The following article is part of Diogo Peralta Cordeiro's Logbook.

GPG Primer

Published in 2021-06-25 by Diogo Peralta Cordeiro.

Configure the GnuPG and SSH agent

Create and Manage your GPG and SSH keys

Create a Master GPG key

This key will only have the capability to certify, therefore it:

For this key, the chosen elliptic curve was Curve25519 which offers 128 bits of security (251 bits key size) and is designed for use with the Elliptic-Curve Diffie-Hellman (ECDH) key agreement scheme. It’s one of the fastest ECC curves.

This key, being the primary one, won’t have an expiry period. Whoever has it can simply extend it. Revocation certificates are better suited for this purpose.

  % gpg --expert --full-generate-key
Please select what kind of key you want:
   (1) RSA and RSA (default)
   (2) DSA and Elgamal
   (3) DSA (sign only)
   (4) RSA (sign only)
   (7) DSA (set your own capabilities)
   (8) RSA (set your own capabilities)
   (9) ECC and ECC
  (10) ECC (sign only)
  (11) ECC (set your own capabilities)
  (13) Existing key
  (14) Existing key from card
Your selection? 11

Possible actions for a ECDSA/EdDSA key: Sign Certify Authenticate 
Current allowed actions: Sign Certify 

   (S) Toggle the sign capability
   (A) Toggle the authenticate capability
   (Q) Finished

Your selection? S

Possible actions for a ECDSA/EdDSA key: Sign Certify Authenticate 
Current allowed actions: Certify 

   (S) Toggle the sign capability
   (A) Toggle the authenticate capability
   (Q) Finished

Your selection? q
Please select which elliptic curve you want:
   (1) Curve 25519
   (3) NIST P-256
   (4) NIST P-384
   (5) NIST P-521
   (6) Brainpool P-256
   (7) Brainpool P-384
   (8) Brainpool P-512
   (9) secp256k1
Your selection? 1
Please specify how long the key should be valid.
         0 = key does not expire
      <n>  = key expires in n days
      <n>w = key expires in n weeks
      <n>m = key expires in n months
      <n>y = key expires in n years
Key is valid for? (0) 0
Key does not expire at all
Is this correct? (y/N) y

gpg: key 0x3B8BEF6A630AB45D marked as ultimately trusted

Identify your key

In my case, I have used my real full name, my primary email address, and an empty comment. But this article proposes some relevant points of reflection.


I have created three subkeys, one per action. You edit your key with: gpg --expert --edit-key $KEYID, where $KEYID in my case would be 0x3B8BEF6A630AB45D. Then gpg> addkey.

Now we have a key for (C)ertify, (S)ign, and (E)ncrypt). We can gpg> save.

Authenticate subkey

This one will be created differently, as we want to use it for SSH as well.

Let’s start by creating it:

ssh-keygen -t ed25519 -C "Real name <Email address>"

It’s important to use the same passphrase and identification details as with your GPG key.

ssh-add ~/.ssh/id_ed25519

# Now here is the keygrip:
ls -Art $(gpgconf --list-dirs homedir)/private-keys-v1.d | tail -n 1 | cut -f1 -d'.'

gpg --expert --edit-key $KEYID # Your gpg key
gpg> addkey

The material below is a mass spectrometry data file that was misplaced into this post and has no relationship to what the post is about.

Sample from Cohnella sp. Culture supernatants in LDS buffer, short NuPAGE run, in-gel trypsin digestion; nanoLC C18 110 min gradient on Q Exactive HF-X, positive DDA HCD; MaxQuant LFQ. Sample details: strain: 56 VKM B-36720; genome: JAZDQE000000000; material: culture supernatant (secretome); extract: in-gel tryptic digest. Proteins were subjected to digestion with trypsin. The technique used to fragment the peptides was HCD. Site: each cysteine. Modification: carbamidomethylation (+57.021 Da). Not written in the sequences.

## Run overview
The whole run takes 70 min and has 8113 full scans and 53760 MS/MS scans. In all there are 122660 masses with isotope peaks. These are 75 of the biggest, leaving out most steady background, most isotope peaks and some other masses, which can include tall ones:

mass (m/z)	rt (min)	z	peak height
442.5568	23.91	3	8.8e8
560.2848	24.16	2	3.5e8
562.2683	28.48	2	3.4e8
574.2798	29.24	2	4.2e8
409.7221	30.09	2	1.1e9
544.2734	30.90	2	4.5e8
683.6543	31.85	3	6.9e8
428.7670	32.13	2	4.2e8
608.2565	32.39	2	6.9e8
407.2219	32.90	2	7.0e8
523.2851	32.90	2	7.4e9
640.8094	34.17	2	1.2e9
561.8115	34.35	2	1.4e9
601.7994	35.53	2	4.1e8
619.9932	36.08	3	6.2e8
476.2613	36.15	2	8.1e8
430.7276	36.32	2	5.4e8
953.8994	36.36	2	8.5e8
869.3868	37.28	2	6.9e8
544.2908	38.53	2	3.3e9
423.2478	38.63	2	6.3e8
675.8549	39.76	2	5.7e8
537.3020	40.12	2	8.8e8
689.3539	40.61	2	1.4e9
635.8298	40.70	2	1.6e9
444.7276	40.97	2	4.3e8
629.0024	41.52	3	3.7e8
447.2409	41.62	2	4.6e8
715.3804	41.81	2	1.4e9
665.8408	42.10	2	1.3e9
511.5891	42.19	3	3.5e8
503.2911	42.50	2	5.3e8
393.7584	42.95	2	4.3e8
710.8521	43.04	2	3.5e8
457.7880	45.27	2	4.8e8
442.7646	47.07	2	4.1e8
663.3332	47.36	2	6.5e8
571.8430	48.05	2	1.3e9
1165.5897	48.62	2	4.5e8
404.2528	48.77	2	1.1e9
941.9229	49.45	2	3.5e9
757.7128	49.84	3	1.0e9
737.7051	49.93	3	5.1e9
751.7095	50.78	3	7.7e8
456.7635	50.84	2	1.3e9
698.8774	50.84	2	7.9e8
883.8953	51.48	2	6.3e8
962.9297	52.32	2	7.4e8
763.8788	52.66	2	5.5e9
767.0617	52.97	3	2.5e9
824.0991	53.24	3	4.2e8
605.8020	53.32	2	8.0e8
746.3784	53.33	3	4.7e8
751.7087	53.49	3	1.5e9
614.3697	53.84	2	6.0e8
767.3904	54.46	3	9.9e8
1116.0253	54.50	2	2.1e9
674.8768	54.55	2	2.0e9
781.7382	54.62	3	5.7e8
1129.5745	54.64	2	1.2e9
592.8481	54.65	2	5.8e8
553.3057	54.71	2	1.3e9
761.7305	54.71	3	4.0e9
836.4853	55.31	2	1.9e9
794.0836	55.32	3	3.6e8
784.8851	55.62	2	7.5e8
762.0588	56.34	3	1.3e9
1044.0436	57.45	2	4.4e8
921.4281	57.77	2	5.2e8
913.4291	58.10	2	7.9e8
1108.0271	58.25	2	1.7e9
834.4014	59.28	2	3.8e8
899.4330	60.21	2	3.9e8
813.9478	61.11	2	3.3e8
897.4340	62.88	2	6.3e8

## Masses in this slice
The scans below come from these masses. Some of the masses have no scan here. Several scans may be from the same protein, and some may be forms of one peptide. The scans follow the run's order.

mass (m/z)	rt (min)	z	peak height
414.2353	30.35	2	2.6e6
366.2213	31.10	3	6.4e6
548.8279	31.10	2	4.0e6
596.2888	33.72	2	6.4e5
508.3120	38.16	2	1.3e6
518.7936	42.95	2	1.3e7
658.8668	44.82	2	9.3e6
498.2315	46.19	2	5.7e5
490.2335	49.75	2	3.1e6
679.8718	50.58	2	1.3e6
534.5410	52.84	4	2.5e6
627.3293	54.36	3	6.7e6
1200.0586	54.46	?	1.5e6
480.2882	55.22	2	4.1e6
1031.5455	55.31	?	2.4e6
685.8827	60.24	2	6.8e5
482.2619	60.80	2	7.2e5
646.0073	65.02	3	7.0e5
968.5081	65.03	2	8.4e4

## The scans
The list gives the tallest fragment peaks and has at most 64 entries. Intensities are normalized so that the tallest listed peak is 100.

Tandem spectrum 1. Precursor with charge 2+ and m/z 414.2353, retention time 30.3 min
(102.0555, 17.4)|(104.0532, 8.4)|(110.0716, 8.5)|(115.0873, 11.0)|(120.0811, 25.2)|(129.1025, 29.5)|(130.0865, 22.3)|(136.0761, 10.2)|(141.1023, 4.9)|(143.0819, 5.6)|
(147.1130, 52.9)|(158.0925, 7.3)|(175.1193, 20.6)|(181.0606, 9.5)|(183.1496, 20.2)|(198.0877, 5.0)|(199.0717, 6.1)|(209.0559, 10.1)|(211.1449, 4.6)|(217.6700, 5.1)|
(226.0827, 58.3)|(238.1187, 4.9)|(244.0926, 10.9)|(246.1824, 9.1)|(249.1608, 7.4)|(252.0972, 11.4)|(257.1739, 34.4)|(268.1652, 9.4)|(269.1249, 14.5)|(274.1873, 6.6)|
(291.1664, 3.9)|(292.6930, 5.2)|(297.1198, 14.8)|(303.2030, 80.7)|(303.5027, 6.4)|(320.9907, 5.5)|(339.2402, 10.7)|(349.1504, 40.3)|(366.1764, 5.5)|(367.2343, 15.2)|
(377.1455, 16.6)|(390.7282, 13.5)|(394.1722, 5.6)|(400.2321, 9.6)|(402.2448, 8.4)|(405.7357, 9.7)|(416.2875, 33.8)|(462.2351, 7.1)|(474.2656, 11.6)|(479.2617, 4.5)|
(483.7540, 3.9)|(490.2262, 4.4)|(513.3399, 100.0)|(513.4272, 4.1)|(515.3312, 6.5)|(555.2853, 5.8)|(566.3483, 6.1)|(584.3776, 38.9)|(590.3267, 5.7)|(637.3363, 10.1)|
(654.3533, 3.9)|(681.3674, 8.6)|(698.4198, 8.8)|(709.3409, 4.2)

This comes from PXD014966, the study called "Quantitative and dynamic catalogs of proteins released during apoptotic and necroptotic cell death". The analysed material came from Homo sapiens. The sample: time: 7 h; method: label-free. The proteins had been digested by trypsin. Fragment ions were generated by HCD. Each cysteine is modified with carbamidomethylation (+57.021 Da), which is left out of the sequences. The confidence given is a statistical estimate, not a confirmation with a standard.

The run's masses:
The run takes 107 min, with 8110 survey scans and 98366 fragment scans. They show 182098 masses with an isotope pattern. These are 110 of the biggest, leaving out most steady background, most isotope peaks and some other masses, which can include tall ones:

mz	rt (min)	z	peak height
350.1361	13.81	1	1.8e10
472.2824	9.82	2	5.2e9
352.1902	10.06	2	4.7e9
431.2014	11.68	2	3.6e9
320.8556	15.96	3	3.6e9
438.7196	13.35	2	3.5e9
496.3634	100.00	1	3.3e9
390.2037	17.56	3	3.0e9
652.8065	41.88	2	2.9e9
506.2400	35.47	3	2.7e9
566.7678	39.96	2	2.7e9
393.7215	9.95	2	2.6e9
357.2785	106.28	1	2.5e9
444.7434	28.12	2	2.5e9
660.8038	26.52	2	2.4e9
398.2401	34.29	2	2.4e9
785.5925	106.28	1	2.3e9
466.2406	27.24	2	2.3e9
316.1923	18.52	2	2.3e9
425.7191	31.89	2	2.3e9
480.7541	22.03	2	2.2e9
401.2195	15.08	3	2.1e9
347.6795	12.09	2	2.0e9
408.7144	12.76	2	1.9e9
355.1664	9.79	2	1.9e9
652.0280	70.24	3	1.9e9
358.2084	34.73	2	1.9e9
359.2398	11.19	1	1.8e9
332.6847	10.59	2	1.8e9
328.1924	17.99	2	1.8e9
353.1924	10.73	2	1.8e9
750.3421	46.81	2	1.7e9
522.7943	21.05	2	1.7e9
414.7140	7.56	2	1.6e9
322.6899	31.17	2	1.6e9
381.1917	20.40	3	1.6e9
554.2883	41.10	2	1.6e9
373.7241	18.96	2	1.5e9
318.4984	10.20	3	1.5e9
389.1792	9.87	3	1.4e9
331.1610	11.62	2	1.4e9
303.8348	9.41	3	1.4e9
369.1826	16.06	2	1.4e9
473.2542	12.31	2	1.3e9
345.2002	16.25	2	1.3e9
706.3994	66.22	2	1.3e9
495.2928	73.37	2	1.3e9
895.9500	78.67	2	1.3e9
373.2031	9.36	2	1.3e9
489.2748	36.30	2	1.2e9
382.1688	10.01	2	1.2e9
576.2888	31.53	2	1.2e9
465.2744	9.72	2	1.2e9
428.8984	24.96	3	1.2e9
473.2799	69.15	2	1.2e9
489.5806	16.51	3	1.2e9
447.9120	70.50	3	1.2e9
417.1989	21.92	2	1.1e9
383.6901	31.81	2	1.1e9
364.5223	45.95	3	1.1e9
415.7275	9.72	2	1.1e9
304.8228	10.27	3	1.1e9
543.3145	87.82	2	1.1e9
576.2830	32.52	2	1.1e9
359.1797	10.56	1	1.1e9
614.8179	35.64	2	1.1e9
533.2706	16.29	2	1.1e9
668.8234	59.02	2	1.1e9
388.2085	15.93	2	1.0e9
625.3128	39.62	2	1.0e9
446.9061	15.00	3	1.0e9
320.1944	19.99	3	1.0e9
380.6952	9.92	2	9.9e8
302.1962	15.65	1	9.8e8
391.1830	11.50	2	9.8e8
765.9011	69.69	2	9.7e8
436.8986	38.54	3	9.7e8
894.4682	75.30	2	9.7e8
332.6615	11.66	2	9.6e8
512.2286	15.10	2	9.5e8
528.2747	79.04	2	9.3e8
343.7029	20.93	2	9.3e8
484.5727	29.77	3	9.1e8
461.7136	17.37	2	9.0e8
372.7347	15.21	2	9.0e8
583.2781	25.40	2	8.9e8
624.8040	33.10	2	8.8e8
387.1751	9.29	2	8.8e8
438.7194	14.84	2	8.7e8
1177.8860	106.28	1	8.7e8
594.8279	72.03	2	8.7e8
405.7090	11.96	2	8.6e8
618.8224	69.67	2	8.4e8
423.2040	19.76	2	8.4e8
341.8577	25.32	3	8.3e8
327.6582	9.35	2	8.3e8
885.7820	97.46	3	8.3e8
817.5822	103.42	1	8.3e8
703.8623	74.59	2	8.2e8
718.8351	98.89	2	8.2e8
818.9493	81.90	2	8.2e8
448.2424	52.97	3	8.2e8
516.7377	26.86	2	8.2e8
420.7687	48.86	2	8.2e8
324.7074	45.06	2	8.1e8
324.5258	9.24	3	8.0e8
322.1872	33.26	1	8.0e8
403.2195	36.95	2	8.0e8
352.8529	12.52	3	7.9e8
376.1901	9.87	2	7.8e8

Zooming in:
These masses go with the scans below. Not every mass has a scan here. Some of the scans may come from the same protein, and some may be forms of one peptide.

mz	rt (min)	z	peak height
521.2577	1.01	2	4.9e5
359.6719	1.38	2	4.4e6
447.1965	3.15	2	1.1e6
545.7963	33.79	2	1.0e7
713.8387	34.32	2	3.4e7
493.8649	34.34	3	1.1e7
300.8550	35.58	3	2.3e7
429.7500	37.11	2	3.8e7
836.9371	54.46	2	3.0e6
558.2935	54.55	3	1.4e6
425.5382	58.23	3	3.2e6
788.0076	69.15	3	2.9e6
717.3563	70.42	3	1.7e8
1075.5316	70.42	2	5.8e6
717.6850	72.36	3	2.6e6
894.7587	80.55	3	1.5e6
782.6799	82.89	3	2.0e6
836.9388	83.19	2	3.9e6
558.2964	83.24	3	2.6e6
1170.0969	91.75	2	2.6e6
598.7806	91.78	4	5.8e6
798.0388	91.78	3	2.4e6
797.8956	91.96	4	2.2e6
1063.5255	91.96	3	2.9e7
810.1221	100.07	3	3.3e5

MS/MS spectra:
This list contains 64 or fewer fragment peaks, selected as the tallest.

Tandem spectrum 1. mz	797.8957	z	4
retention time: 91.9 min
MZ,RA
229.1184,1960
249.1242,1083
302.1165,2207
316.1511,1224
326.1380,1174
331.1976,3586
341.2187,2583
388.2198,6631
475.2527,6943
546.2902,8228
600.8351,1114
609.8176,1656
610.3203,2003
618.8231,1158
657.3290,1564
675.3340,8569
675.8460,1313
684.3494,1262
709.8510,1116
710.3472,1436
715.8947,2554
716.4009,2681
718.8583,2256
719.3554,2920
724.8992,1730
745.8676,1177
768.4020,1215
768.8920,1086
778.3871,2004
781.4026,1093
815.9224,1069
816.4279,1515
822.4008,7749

(13) Existing key
# Enter the keygrip, disable Sign, enable Authenticate, Q, 1y
# Finish with y, y, and
gpg> save


List the generated secret keys and verify the output with gpg --list-secret-keys --keyid-format LONG.

gpg --export $KEYID | hokey lint

hokey is part of hopenpgp-tools, the output will display any problems with your key in red text. If everything is green, your key passes each of the tests.

Revocation certificate

mkdir keys ; cd keys

gpg --output revoke.asc --gen-revoke $KEYID
Create a revocation certificate for this key? (y/N) y
Please select the reason for the revocation:
  0 = No reason specified
  1 = Key has been compromised
  2 = Key is superseded
  3 = Key is no longer used
  Q = Cancel
(Probably you want to select 1 here)
Your decision? 0
Enter an optional description; end it with an empty line:
Reason for revocation: No reason specified
(No description given)
Is this okay? (y/N) y
ASCII armored output forced.
Revocation certificate created.



## Secret Keys
gpg --output mastersub.key --armor --export-secret-keys $KEYID
gpg --output sub.key --armor --export-secret-subkeys $KEYID

## Public key
gpg --armor --export $KEYID > public.asc

## Trust levels
gpg --export-ownertrust > trustlevel.txt

cp ~/.ssh/id_ed25519 id_ed25519
cp ~/.ssh/

Restore backup with:

gpg --import mastersub.key
gpg --import-ownertrust < trustlevel.txt

cp id_ed25519 ~/.ssh/id_ed25519
cp ~/.ssh/

How to use GPG and SSH

When your subkeys expire, you can simply:

gpg --list-keys
gpg --edit-key (key id)
gpg> key {1..3} # 0 would be the primary key
gpg> expire
(follow prompts)
gpg> save

Now you’d export the public key and republish.

GPG Sign

Sign a file

gpg --output doc.sig --sign doc.ext

Also, to make Git sign your commits automatically, set this setting.

Verify a file’s signature

curl -sSL | gpg --import -
gpg --verify "doc.sig" "doc.ext"

GPG Encrypt

SSH Authenticate

To copy your ssh public key to a remote server do ssh-copy-id username@remote_host.

Signing someone’s GPG key

For the sake of web of trust, you’ll want to have your peers sign your key and vice versa.

Suppose you want to sign my key:

# Import
gpg --import public.asc

# Sign
gpg --sign-key 3B8BEF6A630AB45D

# Export it and encrypt with my public key
gpg -a --export 3B8BEF6A630AB45D | gpg -se -r 3B8BEF6A630AB45D > ~/tmp/3B8BEF6A630AB45D.asc.gpg

# Now you email me this file

Once I receive it, I can decrypt and import:

gpg --decrypt 3B8BEF6A630AB45D.asc.gpg
gpg --import 3B8BEF6A630AB45D.asc

And now I can export it and publish it on my website.


I wrote this primer based on the following references, which I recommend to approach this matter with greater depth: